Hi. I’m Anna. I live in Florida with my husband Danny and my daughter Zoey.

I’m sure in time there will be many reasons I maintain a blog — for writing experience, to share Zoey stories, etc. But my main purpose for starting it is so I can see how my spirit evolves over the next year or two, and have a safe place to unload whatever occupies my brain at any given time.

This evolution is already underway. “Face forward” is how I plan to deal with the death of my little brother, Mikey. The only way to deal with grief is to go through it, and outlast it. So you have to face foward, and move. You can drag your baggage with you; you can open it all up and wallow in it when you need to; but ultimately you have to repack it and keep moving forward. And eventually you emerge from the tunnel, and into the light.

Mikey passed away very suddenly on Feb. 2, 2006. He was only 22 and was like a bolt of lightning — bright, brilliant and left no one he touched unchanged. I was 8 when he was born, and he was the best, and funniest, person I’ve ever known. He was all about humor, love and life. It sounds cliche’d. You would not think so, though, if you were fortunate enough to know him.

On Feb. 1, he went to the emergency room with difficulty breathing. He’d had what we all assumed was a cold for just a few days, and that morning he had a fever and low blood oxygen. I was at work, 40 minutes or so away, when the first call came from my mother at about 8:30 a.m. She reported that Mikey was on his way to the ER in an ambulance after our family physician called for one. She was going to meet them there. She said not to come running, that he probably had pneumonia and that she would keep me posted. Over the next couple of hours, I heard from her every 20-30 minutes or so, and I could hear the panic rising in her voice with each call. He has double pneumonia. He is not coming home tonight and may end up in the ICU. I finally left at about 11 when she called to say he was going under general anesthesia — knocked out, or in my mother’s choice of words, “paralyzed” — so he could be placed on a respirator. He was struggling so much to breathe that the only way for him to get any rest was to let a machine do it for him. I stopped whatever I was doing — I have no idea what it was — and I left for the hospital.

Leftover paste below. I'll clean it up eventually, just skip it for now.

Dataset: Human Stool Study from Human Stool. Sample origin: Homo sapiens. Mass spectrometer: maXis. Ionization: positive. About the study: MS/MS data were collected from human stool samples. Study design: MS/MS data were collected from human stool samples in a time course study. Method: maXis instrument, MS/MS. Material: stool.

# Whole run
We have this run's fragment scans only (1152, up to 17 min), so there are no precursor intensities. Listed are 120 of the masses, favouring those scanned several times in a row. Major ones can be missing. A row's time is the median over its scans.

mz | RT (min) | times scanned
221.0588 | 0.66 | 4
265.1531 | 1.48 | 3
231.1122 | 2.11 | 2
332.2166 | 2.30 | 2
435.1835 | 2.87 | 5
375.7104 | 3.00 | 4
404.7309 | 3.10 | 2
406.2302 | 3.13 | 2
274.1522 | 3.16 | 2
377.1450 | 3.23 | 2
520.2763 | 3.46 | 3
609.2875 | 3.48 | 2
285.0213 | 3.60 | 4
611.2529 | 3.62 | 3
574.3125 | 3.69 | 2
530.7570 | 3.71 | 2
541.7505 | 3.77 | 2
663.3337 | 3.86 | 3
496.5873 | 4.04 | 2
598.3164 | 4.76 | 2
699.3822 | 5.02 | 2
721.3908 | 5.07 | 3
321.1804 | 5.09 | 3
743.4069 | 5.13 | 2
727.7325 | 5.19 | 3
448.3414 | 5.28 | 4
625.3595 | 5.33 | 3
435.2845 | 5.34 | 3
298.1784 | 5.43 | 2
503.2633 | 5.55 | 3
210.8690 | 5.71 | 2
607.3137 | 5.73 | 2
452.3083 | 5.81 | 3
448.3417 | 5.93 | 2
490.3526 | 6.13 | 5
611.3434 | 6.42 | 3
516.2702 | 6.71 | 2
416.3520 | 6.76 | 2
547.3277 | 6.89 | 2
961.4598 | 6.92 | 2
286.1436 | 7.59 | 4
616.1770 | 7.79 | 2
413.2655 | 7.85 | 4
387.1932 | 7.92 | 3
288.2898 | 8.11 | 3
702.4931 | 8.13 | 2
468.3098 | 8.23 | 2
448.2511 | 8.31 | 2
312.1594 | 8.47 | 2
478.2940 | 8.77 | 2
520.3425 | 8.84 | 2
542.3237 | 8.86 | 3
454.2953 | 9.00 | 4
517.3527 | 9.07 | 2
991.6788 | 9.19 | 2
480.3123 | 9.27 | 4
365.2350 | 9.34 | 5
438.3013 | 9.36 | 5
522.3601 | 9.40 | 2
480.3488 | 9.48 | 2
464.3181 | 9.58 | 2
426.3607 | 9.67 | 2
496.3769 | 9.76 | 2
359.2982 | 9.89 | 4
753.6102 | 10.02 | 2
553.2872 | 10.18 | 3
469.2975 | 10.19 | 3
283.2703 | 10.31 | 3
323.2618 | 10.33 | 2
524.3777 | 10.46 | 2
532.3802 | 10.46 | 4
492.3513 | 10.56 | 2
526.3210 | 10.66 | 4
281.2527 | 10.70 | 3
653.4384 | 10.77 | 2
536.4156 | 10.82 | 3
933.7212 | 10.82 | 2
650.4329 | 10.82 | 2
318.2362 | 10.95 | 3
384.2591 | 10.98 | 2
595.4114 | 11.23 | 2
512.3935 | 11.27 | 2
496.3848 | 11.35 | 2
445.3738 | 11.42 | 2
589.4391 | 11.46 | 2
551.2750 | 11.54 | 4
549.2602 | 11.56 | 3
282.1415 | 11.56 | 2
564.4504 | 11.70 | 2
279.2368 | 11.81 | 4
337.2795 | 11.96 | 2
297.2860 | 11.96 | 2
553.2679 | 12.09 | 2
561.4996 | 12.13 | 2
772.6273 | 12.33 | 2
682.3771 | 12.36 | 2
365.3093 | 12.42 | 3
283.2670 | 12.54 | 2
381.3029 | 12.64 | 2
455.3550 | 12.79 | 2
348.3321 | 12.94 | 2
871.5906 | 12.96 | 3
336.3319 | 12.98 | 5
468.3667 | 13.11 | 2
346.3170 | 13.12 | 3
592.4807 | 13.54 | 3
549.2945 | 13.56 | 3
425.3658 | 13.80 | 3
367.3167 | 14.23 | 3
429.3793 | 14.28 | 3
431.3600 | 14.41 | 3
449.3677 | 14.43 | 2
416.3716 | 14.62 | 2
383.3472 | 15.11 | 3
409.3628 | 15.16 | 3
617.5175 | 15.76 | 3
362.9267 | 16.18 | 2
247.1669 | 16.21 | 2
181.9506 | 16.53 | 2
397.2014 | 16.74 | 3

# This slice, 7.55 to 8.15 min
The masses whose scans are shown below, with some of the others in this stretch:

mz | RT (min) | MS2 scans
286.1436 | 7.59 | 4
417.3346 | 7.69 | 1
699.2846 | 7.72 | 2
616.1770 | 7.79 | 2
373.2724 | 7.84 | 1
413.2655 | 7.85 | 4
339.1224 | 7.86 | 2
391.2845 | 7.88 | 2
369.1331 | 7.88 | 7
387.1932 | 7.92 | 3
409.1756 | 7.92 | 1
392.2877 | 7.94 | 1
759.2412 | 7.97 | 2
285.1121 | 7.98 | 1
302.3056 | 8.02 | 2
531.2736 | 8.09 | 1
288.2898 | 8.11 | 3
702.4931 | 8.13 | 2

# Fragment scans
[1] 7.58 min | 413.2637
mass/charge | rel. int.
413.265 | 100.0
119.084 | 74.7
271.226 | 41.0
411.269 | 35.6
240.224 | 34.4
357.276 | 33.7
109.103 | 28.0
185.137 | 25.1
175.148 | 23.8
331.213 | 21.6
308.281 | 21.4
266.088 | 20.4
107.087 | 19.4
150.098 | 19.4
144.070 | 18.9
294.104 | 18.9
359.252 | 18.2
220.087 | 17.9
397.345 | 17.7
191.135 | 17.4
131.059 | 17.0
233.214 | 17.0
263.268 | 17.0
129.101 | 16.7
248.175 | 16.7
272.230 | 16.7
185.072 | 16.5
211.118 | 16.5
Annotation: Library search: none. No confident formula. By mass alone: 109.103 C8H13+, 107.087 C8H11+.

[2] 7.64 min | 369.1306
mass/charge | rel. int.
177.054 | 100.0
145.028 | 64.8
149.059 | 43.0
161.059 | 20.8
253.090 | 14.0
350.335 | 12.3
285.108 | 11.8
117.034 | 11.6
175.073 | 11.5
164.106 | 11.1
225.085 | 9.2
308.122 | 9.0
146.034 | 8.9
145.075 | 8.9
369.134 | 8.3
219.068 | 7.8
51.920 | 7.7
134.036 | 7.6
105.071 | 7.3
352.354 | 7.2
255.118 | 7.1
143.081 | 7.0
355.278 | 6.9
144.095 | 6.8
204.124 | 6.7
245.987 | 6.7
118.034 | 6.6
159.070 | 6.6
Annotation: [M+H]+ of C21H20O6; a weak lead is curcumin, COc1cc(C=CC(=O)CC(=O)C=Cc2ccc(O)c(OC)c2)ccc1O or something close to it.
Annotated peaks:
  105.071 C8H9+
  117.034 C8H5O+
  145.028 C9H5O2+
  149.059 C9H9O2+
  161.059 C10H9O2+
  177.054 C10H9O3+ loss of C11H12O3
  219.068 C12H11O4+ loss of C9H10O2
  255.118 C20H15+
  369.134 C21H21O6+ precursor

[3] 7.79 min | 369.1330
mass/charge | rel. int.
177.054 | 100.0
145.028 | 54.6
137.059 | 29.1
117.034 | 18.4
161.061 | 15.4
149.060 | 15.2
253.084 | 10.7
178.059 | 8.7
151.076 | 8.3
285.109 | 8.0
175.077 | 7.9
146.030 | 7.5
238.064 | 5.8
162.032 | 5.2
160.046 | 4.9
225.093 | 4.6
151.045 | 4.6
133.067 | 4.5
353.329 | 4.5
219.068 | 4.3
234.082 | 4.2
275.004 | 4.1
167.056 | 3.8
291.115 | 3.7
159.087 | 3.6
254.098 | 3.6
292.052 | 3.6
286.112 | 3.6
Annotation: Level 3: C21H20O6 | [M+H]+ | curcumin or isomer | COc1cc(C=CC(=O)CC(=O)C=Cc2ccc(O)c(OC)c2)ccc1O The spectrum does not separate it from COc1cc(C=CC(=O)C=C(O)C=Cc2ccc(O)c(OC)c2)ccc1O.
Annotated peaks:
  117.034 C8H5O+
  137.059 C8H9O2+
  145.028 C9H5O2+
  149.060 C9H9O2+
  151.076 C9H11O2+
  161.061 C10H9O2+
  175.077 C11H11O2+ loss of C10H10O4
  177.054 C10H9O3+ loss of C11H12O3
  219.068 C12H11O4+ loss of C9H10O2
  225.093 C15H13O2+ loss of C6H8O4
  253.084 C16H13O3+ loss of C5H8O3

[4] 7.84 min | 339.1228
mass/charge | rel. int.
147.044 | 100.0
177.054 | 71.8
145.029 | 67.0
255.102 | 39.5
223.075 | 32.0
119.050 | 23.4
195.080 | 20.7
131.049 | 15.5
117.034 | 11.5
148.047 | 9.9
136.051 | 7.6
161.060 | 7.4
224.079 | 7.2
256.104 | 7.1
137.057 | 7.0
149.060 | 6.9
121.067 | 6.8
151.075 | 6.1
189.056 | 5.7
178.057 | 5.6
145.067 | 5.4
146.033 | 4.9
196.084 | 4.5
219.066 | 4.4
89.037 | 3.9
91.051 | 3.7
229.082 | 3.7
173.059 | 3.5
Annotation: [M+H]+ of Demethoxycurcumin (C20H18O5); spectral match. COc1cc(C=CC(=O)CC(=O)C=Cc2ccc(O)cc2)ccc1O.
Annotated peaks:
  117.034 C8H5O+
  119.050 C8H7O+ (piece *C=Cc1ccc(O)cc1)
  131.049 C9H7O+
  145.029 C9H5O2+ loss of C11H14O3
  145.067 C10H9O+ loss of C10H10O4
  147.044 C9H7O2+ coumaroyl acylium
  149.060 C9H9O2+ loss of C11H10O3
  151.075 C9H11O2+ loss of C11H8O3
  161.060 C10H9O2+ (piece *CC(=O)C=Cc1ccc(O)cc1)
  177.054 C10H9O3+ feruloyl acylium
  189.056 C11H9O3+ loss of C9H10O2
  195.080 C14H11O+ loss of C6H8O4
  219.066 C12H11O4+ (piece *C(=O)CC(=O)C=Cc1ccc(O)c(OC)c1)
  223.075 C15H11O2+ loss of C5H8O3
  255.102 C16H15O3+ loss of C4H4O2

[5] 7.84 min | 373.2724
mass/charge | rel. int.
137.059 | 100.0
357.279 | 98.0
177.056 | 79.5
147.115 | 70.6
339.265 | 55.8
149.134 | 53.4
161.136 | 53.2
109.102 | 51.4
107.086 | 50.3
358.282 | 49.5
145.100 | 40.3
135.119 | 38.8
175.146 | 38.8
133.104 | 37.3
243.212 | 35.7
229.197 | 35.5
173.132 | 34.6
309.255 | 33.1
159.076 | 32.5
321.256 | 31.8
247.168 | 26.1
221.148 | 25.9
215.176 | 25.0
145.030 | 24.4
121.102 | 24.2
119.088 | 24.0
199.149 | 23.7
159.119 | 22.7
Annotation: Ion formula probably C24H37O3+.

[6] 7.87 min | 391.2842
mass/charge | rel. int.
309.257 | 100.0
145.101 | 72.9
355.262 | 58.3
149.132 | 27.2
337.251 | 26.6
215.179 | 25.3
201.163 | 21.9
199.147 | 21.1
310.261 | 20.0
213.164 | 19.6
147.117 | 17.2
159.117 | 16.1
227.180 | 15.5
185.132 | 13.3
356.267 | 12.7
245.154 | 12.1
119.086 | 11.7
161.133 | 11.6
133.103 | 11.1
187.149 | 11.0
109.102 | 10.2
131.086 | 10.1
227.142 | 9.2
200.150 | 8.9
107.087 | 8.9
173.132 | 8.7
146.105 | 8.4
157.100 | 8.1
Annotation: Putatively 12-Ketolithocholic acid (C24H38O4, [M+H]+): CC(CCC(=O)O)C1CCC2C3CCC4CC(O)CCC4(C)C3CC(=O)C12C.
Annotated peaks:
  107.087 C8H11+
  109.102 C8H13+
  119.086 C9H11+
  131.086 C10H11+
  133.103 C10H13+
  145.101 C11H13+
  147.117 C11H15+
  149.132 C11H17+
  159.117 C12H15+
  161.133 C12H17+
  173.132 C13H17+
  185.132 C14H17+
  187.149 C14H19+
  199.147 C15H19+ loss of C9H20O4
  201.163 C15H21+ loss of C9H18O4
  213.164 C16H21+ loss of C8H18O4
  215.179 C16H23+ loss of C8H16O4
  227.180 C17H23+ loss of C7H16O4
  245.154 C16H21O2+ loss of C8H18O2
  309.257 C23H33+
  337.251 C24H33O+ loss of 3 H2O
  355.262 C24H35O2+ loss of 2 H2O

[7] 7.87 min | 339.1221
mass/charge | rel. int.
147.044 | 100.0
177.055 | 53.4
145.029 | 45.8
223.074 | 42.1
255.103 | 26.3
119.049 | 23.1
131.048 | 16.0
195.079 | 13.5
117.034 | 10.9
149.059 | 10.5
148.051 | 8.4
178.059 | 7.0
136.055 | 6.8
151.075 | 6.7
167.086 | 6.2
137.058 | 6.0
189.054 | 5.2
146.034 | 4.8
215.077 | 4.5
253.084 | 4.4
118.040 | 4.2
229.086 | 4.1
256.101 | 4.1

When I got there, I found my parents, my husband and a family friend in a waiting area outside the ER. The news was not good, but the gravity of it was lost on me. When I went back to see him, the curtain was drawn. I couldn’t handle the sound of the respirator. I left.

At some point around then, give or take, he was diagnosed with the flu. Scary as it was, that sounded treatable. A handsome 22-year-old guy in great shape does not die of the flu. They moved him up to the ICU sometime in early afternoon. The news got increasingly worse. His temperature skyrocketed, at one point reaching 106.7. His blood pressure tanked. There were other things too, I can’t remember it all. They asked us repeatedly what he might have been exposed to, and we couldn’t think of a single thing. That evening they told us we were losing him, and we should say goodbye. A few at a time, we did — my parents, me, my brother’s roommate, my husband, aunts, uncles, cousins.

He never left the ICU, he never came off the respirator, he never woke up. The next morning, just a little over 24 hours after coming to the ER, my little brother’s big, beautiful heart stopped beating.

So this is why I’m here on wordpress: to unload my thoughts as they come to me, and to record my thoughts and memories of Mikey as they occur to me, so I can gather them all up later.

Thanks for reading.